Senate Democrats push ethics reforms

State Senator Brad Hoylman (at podium) discusses his legislation in Albany.

State Senator Brad Hoylman (at podium) discusses his legislation in Albany.

By Sabina Mollot

Amidst growing interest from the media about state lawmakers’ outside incomes and last week’s quick replacement of the longtime leader of the Assembly, Senate Democrats have introduced a package of legislative reforms aimed at cleaning up the Capitol.

Mainly, the new bills, which were introduced on Monday afternoon at an Albany press conference, are aimed at capping politicians’ outside incomes, making it illegal for officials to use campaign cash for any criminal defense fees they incur and stripping corrupt officials of their pensions.

So far, the Democrats have said the Republican majority has blocked its efforts for ethics reform.

However, with the spotlight being firmly planted on state legislators’ outside activities and U.S. Attorney Preet Bhahara’s warning the public to “stay tuned,” some Democrats, like Brad Hoylman, are hopeful this might change.

“This is a great Watergate moment for the state legislature,” said Hoylman, “and by that I mean that public confidence is at an all-time low. And it is up to both parties to usher in some reform, much like the Congress did in 1974. We should look at that example.”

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Flatiron snowmen are not what they seem

The marble snowmen statues were designed by artist Peter Regli. (Photo by Sabina Mollot)

The marble snowmen statues were designed by artist Peter Regli. (Photo by Sabina Mollot)

By Sabina Mollot

With the Flatiron Pedestrian Plaza having become a hotspot for businesses looking to promote themselves through events and displays, a more recent use of the space at 23rd Street and Fifth Avenue — as the home to a group of 12 snowmen — feels like a breath of fresh air, albeit a below freezing one with a blast of slush courtesy of passing cars.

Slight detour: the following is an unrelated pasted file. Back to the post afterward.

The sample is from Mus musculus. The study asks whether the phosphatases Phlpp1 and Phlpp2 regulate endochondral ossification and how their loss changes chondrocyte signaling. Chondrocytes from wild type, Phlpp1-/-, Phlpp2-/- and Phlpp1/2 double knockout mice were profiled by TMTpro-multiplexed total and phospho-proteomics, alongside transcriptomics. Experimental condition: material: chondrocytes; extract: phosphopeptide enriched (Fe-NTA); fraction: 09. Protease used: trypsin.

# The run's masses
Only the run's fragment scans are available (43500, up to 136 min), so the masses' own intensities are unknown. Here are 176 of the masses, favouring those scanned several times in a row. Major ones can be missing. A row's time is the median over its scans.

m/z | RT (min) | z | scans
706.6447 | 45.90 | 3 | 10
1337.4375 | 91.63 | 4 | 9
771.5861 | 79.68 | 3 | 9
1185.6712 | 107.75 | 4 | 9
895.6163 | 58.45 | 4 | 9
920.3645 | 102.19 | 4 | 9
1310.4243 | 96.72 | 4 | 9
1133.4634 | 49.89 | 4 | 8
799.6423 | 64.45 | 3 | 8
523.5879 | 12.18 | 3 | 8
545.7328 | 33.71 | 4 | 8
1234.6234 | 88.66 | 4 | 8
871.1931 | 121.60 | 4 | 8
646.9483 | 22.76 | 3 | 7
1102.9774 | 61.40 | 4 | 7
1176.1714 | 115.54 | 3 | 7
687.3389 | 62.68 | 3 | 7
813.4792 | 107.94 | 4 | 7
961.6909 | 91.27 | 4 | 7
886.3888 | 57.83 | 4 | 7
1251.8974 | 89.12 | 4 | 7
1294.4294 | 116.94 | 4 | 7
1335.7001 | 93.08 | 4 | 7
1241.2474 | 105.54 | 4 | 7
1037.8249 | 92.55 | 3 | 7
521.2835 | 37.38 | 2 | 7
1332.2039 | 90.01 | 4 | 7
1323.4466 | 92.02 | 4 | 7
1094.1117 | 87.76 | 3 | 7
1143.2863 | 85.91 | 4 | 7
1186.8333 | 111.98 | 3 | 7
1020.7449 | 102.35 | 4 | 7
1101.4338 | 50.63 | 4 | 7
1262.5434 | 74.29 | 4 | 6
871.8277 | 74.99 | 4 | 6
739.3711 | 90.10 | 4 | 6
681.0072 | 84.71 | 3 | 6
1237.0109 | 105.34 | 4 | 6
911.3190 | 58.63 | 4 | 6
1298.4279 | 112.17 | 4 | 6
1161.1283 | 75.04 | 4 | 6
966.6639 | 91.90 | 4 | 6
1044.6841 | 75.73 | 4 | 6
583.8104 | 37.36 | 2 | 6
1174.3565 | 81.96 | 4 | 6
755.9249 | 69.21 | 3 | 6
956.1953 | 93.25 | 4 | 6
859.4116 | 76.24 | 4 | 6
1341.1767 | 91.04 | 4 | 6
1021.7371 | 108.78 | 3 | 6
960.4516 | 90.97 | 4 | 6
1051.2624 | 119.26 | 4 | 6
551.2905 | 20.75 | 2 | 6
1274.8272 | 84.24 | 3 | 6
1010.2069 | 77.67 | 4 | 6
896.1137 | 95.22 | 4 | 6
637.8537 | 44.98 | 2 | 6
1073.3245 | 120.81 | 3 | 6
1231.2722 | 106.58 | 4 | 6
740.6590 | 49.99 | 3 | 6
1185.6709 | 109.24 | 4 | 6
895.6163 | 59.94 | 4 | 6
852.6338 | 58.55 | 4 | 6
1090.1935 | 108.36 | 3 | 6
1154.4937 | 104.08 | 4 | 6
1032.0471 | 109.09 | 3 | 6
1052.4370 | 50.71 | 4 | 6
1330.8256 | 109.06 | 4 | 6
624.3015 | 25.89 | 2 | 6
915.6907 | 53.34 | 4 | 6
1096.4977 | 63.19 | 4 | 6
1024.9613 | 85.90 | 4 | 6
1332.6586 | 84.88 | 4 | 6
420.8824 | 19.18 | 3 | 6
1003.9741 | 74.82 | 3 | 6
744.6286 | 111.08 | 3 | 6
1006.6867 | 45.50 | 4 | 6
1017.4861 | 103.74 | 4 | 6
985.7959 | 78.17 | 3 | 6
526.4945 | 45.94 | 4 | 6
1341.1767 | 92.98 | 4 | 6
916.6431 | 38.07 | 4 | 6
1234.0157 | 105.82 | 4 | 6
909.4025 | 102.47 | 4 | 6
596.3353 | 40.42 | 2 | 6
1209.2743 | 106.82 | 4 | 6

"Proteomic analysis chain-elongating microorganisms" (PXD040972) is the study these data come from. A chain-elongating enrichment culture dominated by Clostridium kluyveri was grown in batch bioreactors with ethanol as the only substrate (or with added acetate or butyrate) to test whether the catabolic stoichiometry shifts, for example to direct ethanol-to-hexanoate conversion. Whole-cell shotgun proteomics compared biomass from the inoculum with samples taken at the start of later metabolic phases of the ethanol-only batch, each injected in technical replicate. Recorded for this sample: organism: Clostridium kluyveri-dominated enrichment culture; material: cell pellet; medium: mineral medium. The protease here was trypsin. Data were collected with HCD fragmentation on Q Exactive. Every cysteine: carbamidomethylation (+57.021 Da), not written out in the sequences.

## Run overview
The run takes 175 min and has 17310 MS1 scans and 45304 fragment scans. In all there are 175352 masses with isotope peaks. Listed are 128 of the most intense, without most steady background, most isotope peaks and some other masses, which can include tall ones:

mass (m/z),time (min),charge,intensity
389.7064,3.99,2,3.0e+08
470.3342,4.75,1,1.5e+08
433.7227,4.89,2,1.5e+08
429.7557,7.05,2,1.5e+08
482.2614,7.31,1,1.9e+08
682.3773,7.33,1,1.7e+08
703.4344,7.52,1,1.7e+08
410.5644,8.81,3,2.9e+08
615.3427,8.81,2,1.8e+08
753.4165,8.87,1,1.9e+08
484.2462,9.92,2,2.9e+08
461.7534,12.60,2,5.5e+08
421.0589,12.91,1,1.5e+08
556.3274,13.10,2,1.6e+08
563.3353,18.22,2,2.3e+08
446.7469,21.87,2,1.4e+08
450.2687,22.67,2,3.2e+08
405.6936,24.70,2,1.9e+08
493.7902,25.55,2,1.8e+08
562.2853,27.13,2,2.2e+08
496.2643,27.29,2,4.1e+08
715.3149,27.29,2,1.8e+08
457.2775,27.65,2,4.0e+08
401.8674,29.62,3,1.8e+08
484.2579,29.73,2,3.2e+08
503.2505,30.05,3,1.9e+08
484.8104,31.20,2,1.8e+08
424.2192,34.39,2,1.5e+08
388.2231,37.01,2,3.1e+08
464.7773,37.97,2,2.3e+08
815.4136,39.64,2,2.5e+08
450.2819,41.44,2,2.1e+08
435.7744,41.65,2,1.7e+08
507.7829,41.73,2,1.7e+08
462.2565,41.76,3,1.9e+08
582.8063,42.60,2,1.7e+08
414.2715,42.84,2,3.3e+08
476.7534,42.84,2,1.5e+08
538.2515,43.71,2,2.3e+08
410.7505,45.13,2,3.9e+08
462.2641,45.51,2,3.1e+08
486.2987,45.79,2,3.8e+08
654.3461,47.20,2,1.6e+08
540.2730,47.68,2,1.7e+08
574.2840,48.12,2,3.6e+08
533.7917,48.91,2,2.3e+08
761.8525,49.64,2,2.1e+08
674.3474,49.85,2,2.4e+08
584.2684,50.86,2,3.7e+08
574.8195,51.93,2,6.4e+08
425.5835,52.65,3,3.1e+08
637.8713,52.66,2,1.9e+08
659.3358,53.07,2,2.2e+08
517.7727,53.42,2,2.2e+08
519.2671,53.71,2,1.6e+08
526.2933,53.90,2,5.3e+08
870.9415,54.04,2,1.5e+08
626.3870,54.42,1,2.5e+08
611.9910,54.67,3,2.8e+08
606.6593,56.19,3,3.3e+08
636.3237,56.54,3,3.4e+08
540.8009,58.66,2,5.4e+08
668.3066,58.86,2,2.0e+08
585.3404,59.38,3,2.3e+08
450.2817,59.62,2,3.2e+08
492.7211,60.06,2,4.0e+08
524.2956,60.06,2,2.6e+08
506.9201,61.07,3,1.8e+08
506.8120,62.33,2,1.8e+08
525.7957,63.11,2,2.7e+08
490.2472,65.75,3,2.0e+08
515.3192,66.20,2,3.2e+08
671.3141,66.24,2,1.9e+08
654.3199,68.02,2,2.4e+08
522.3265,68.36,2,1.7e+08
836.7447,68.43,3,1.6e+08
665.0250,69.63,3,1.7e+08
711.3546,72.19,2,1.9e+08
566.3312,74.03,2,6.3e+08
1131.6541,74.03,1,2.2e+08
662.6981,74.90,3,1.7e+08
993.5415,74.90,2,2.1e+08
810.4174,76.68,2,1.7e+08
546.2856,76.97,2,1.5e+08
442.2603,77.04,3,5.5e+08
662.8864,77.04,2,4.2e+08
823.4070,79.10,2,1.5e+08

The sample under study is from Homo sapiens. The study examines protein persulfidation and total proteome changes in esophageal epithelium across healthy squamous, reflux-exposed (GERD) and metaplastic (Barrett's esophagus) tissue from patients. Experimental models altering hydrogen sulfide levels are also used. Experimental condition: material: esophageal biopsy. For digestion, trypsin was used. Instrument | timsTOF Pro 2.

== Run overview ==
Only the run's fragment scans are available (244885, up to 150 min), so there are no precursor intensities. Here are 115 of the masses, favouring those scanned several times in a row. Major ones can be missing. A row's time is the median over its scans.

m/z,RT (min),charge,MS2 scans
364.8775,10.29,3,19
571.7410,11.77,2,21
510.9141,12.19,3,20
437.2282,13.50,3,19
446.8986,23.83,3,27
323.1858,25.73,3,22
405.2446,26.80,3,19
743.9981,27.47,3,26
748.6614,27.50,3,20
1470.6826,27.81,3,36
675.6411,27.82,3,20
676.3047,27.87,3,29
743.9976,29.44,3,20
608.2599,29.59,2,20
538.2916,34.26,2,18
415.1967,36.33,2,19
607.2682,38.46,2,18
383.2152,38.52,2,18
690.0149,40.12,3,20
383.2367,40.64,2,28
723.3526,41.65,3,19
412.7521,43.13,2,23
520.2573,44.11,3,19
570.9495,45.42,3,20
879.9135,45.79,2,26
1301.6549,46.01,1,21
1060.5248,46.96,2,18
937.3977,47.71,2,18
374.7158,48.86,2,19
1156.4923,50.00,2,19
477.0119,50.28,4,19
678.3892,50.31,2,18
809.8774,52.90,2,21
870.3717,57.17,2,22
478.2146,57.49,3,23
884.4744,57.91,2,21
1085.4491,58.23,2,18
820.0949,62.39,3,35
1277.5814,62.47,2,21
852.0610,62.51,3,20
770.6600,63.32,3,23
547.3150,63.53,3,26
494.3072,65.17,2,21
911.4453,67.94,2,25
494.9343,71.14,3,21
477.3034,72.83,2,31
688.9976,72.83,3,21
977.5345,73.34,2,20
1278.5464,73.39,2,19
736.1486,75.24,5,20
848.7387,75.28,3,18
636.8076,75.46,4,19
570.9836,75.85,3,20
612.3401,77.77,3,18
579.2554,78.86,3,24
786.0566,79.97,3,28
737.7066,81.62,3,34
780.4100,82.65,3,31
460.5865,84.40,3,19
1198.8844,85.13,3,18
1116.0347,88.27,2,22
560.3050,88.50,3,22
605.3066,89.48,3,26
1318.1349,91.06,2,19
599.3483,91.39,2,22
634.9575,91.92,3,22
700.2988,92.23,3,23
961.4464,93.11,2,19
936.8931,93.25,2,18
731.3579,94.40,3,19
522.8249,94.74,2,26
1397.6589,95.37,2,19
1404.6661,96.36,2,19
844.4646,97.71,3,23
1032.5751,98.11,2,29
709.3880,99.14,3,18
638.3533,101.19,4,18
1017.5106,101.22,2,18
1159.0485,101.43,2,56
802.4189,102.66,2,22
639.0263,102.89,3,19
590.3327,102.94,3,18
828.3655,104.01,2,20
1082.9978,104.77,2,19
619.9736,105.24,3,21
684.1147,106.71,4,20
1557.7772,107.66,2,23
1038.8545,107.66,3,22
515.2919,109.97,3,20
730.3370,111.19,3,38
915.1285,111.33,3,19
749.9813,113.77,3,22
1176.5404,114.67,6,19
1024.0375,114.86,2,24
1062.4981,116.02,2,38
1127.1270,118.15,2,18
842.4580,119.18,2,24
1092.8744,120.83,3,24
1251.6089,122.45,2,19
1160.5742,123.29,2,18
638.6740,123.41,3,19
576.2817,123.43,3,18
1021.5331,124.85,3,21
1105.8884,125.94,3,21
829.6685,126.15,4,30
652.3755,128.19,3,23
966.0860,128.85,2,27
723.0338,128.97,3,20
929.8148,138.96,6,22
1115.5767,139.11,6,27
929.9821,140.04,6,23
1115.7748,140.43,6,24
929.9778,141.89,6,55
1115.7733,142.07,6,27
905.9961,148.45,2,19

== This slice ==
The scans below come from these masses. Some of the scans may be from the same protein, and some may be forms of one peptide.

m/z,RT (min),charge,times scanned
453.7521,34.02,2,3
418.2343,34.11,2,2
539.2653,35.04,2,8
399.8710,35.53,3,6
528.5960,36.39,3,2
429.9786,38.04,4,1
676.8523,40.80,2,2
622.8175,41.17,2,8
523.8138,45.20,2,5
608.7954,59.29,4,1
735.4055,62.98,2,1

But upon taking a closer look at the multi-sized Frostys, passersby have been discovering that they aren’t made of snow at all, but marble, and are part of a city-organized art installation. The snowmen are in fact “Snow Monsters,” designed by artist Peter Regli as part of his “Reality Hacking” series of exhibits.

The snowmen, even up close, look pretty close to the real thing, as they’re built to show various stages of melting and are different sizes. They also are all positioned to face south towards the Flatiron Building across the street. They were fabricated in Da Nang, Vietnam, by the Hánh family, who specialize in crafting traditional marble statues for Buddhist temples.

The installation was commissioned by the Department of Transportation, which is working alongside the Flatiron/23rd Street Partnership.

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